Cancer causing metal found in drinking water of NY and NJ towns

NEW YORK — A metal that can cause cancer was found in the drinking water of counties across New York and New Jersey, according to a report released Tuesday.

Hexavalent chromium, which was featured in the movie "Erin Brockovich," is in the drinking water of 218 million people across the country at levels higher than recommended by some scientists, according to the Environmental Working Group report. The metal, also known as chromium-6, could lead to 12,000 cases of cancer nationwide.

“Houston, we have a problem,” said Erin Brockovich, whom the movie was based on. "More than 20 years ago, we learned that this dangerous chemical poisoned the tap water of California communities, and now these tests and EWG’s report show that roughly 218 million Americans are being served drinking water polluted with potentially dangerous levels of this known carcinogen."

The report looked at 60,000 water samples collected by the Environmental Protection Agency. The EPA does not have a federal drinking standard for chromium-6 specifically; they have one for total chromium - a combination of the safe chromium-3 and chromium-6. The federal standard for total chromium in drinking water is 100 parts per billion.

"Ensuring safe drinking water for all Americans is a top priority for EPA," the EPA said in a statement. "The agency has taken many actions to improve information on chromium and its potential health risks in drinking water. EPA and states are responsible for ensuring that public water systems are in compliance with the current standard for total chromium."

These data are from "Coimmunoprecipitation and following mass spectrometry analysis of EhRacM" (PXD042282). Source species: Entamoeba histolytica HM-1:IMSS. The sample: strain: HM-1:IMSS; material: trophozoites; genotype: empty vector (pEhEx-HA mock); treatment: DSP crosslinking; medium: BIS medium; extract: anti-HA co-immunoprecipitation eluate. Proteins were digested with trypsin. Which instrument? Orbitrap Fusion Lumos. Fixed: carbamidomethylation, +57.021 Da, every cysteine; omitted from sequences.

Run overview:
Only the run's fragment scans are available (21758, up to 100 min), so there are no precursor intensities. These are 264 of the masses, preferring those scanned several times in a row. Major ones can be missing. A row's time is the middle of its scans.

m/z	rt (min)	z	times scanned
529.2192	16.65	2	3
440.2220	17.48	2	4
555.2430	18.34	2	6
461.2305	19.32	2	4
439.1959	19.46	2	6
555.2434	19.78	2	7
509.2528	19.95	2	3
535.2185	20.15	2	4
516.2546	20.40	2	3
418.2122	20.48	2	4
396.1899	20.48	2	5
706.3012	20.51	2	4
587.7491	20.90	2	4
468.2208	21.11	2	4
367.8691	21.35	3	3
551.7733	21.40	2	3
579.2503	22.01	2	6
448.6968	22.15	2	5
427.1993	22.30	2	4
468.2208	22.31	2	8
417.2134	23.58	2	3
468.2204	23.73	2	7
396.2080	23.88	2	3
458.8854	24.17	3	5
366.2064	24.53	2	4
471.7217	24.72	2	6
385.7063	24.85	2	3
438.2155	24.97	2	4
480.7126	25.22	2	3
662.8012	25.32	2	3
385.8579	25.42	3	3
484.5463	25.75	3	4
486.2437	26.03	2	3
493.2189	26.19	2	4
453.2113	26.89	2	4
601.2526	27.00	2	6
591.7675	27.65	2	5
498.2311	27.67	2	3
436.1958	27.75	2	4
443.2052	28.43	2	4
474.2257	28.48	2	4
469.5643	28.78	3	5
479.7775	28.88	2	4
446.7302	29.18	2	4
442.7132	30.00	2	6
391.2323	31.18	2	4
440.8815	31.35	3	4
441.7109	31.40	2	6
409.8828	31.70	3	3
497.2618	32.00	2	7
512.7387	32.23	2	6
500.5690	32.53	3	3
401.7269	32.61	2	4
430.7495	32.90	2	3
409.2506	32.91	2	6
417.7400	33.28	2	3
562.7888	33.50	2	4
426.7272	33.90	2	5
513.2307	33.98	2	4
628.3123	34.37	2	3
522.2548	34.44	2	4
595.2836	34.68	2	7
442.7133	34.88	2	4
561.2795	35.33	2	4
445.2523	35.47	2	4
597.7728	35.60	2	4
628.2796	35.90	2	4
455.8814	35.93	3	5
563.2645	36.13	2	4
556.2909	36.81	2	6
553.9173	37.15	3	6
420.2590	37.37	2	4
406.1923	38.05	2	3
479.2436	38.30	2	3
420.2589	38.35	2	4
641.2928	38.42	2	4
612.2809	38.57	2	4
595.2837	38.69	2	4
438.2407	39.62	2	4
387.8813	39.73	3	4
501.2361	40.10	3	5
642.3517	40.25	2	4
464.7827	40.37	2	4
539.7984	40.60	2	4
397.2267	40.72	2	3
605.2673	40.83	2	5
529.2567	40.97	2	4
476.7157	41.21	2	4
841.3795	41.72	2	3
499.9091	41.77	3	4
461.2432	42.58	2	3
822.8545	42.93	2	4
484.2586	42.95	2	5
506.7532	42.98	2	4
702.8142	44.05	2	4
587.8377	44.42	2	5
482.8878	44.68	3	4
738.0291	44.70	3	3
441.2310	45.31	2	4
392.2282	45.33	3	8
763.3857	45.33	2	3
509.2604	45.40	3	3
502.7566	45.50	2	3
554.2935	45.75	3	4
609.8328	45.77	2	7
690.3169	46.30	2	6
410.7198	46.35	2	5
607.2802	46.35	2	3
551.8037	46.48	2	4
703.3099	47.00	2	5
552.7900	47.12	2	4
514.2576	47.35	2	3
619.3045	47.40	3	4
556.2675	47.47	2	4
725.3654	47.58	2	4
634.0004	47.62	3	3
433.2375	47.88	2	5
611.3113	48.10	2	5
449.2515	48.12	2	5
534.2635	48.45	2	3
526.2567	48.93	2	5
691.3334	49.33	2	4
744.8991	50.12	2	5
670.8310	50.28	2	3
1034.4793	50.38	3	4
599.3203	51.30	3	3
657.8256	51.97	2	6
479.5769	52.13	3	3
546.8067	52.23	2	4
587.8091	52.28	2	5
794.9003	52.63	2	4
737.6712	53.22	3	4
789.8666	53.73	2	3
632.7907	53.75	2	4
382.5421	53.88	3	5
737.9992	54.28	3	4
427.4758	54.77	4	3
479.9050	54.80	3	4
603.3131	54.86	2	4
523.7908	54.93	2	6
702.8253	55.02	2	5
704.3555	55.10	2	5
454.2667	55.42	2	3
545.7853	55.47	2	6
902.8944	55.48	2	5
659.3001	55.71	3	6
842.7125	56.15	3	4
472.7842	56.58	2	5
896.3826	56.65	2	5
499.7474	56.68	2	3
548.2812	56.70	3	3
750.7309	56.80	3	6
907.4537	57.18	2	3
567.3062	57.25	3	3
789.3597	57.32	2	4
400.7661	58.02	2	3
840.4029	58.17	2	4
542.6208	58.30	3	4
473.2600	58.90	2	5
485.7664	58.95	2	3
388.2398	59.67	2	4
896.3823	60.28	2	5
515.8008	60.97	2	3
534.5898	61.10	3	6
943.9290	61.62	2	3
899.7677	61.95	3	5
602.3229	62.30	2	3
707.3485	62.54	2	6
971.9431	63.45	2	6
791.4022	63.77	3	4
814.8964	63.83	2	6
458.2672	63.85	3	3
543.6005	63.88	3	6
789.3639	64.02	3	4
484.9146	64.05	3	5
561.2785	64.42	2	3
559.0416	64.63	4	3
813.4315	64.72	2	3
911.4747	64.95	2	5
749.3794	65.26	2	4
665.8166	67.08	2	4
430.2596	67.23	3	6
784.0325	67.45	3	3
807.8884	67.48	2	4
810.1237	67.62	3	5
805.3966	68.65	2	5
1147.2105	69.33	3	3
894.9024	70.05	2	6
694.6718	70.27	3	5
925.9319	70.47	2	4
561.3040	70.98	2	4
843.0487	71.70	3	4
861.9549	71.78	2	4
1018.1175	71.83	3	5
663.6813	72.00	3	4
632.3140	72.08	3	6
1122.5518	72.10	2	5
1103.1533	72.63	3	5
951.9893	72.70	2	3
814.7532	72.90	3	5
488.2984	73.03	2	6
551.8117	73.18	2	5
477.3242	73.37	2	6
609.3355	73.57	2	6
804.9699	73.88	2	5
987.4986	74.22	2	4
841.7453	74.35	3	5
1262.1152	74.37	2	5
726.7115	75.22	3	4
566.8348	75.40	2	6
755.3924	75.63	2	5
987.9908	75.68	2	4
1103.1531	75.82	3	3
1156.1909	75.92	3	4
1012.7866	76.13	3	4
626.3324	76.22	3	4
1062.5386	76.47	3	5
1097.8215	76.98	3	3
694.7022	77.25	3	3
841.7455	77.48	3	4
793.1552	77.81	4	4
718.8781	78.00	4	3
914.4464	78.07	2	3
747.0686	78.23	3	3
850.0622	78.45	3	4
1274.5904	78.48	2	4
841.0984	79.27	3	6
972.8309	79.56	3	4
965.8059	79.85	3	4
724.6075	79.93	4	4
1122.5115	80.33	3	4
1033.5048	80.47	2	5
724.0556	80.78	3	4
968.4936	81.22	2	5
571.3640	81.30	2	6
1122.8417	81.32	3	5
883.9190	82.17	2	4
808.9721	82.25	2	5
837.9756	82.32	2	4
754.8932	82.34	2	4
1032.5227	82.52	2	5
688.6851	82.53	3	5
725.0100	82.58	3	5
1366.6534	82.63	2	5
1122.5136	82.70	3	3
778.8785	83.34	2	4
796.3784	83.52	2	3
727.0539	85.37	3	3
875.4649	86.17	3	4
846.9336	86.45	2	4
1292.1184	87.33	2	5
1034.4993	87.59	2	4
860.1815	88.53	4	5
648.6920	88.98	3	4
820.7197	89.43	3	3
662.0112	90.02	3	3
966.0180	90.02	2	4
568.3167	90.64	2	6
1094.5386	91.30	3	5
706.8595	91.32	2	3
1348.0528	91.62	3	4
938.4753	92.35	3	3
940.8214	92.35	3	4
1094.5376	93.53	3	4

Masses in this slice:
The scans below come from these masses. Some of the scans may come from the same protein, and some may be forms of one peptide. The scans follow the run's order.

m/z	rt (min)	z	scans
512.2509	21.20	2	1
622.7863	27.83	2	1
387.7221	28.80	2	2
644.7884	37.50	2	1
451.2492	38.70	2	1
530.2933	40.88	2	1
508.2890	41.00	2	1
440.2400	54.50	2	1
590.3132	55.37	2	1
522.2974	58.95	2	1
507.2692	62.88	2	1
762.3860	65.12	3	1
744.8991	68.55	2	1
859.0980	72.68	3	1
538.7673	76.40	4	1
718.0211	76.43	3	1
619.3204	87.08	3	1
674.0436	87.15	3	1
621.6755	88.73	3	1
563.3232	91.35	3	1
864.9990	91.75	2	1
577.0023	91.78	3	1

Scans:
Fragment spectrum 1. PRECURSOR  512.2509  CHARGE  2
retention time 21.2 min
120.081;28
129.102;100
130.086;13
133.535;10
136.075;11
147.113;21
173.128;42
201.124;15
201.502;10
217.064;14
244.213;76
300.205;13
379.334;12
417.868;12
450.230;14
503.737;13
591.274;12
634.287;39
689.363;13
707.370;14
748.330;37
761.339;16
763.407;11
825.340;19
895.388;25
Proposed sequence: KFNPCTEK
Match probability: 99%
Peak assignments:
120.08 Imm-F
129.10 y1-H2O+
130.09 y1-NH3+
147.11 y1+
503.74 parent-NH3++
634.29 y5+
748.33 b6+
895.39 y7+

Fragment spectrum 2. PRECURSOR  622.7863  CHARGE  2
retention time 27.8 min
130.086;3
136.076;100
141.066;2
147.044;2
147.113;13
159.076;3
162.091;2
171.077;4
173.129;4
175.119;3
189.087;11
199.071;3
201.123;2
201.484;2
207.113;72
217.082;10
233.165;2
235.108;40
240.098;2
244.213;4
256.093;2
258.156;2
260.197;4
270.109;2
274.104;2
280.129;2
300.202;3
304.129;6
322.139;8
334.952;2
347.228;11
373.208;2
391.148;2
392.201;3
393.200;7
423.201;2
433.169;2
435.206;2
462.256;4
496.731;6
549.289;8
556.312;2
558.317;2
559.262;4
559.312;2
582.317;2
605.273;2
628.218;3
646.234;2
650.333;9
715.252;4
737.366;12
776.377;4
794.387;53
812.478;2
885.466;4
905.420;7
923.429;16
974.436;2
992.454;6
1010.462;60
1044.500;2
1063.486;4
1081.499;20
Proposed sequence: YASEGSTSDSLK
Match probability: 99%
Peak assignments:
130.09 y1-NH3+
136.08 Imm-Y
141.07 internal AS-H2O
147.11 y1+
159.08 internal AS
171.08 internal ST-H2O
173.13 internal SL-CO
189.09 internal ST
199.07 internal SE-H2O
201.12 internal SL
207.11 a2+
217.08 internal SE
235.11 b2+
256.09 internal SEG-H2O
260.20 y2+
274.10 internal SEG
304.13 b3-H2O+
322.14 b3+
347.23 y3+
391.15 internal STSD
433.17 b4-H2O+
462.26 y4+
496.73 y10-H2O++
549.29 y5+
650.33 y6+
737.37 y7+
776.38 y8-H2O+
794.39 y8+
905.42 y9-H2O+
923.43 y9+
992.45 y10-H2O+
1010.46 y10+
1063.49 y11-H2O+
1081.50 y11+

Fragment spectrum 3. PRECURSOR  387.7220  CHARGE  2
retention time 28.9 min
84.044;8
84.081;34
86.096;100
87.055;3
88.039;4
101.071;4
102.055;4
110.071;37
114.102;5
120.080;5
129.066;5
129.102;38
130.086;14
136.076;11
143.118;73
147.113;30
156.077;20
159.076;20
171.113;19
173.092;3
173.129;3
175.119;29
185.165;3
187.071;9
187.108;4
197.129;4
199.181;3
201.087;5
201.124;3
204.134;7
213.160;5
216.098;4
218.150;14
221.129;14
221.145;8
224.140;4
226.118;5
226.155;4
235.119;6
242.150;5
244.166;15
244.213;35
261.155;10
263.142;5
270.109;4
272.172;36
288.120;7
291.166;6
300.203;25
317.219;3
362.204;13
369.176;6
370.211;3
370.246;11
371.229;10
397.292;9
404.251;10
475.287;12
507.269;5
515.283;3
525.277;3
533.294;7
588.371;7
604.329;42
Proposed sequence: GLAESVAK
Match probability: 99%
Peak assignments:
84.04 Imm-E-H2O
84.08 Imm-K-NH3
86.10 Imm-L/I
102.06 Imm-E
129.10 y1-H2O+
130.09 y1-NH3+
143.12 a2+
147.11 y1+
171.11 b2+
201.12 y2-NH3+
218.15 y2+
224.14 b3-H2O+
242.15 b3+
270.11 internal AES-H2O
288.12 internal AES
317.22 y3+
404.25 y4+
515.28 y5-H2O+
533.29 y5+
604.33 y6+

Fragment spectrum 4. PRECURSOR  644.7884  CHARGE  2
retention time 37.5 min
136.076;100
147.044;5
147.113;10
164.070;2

Chromium-6 is found at or above .02 parts per billion in 90 percent of the water samples studied. California's Environmental Protection Agency has a public health goal of no more than .02 parts per billion, but their current legal limit for the metal in drinking water is 10 parts per billion.

"Unfortunately, we're behind the eight ball on this," said David Pringle, director of Clean Water Action New Jersey.

There's no need to panic and stock up on bottled water, Pringle said. But people should call for greater protection of water.

Some scientists recommended a maximum concentration of 0.06 parts per billion following a 2008 report by the National Toxicology Program; the report found mice and rats that drank high levels of chromium-6 grew cancerous tumors.

Chromium-6 concentrations as high as 25.59 parts per billion were found throughout the country. Locally, concentrations range from about .03 parts per billion to about .43 parts per billion.

“Americans deserve to know if there are potentially harmful levels of a cancer-causing chemical in their tap water,” said David Andrews, a senior scientist at EWG and co-author of the report.  "It's long past time for the EPA to take action to protect Americans from chromium-6.”

To search for chromium-6 levels in your zip code, click here.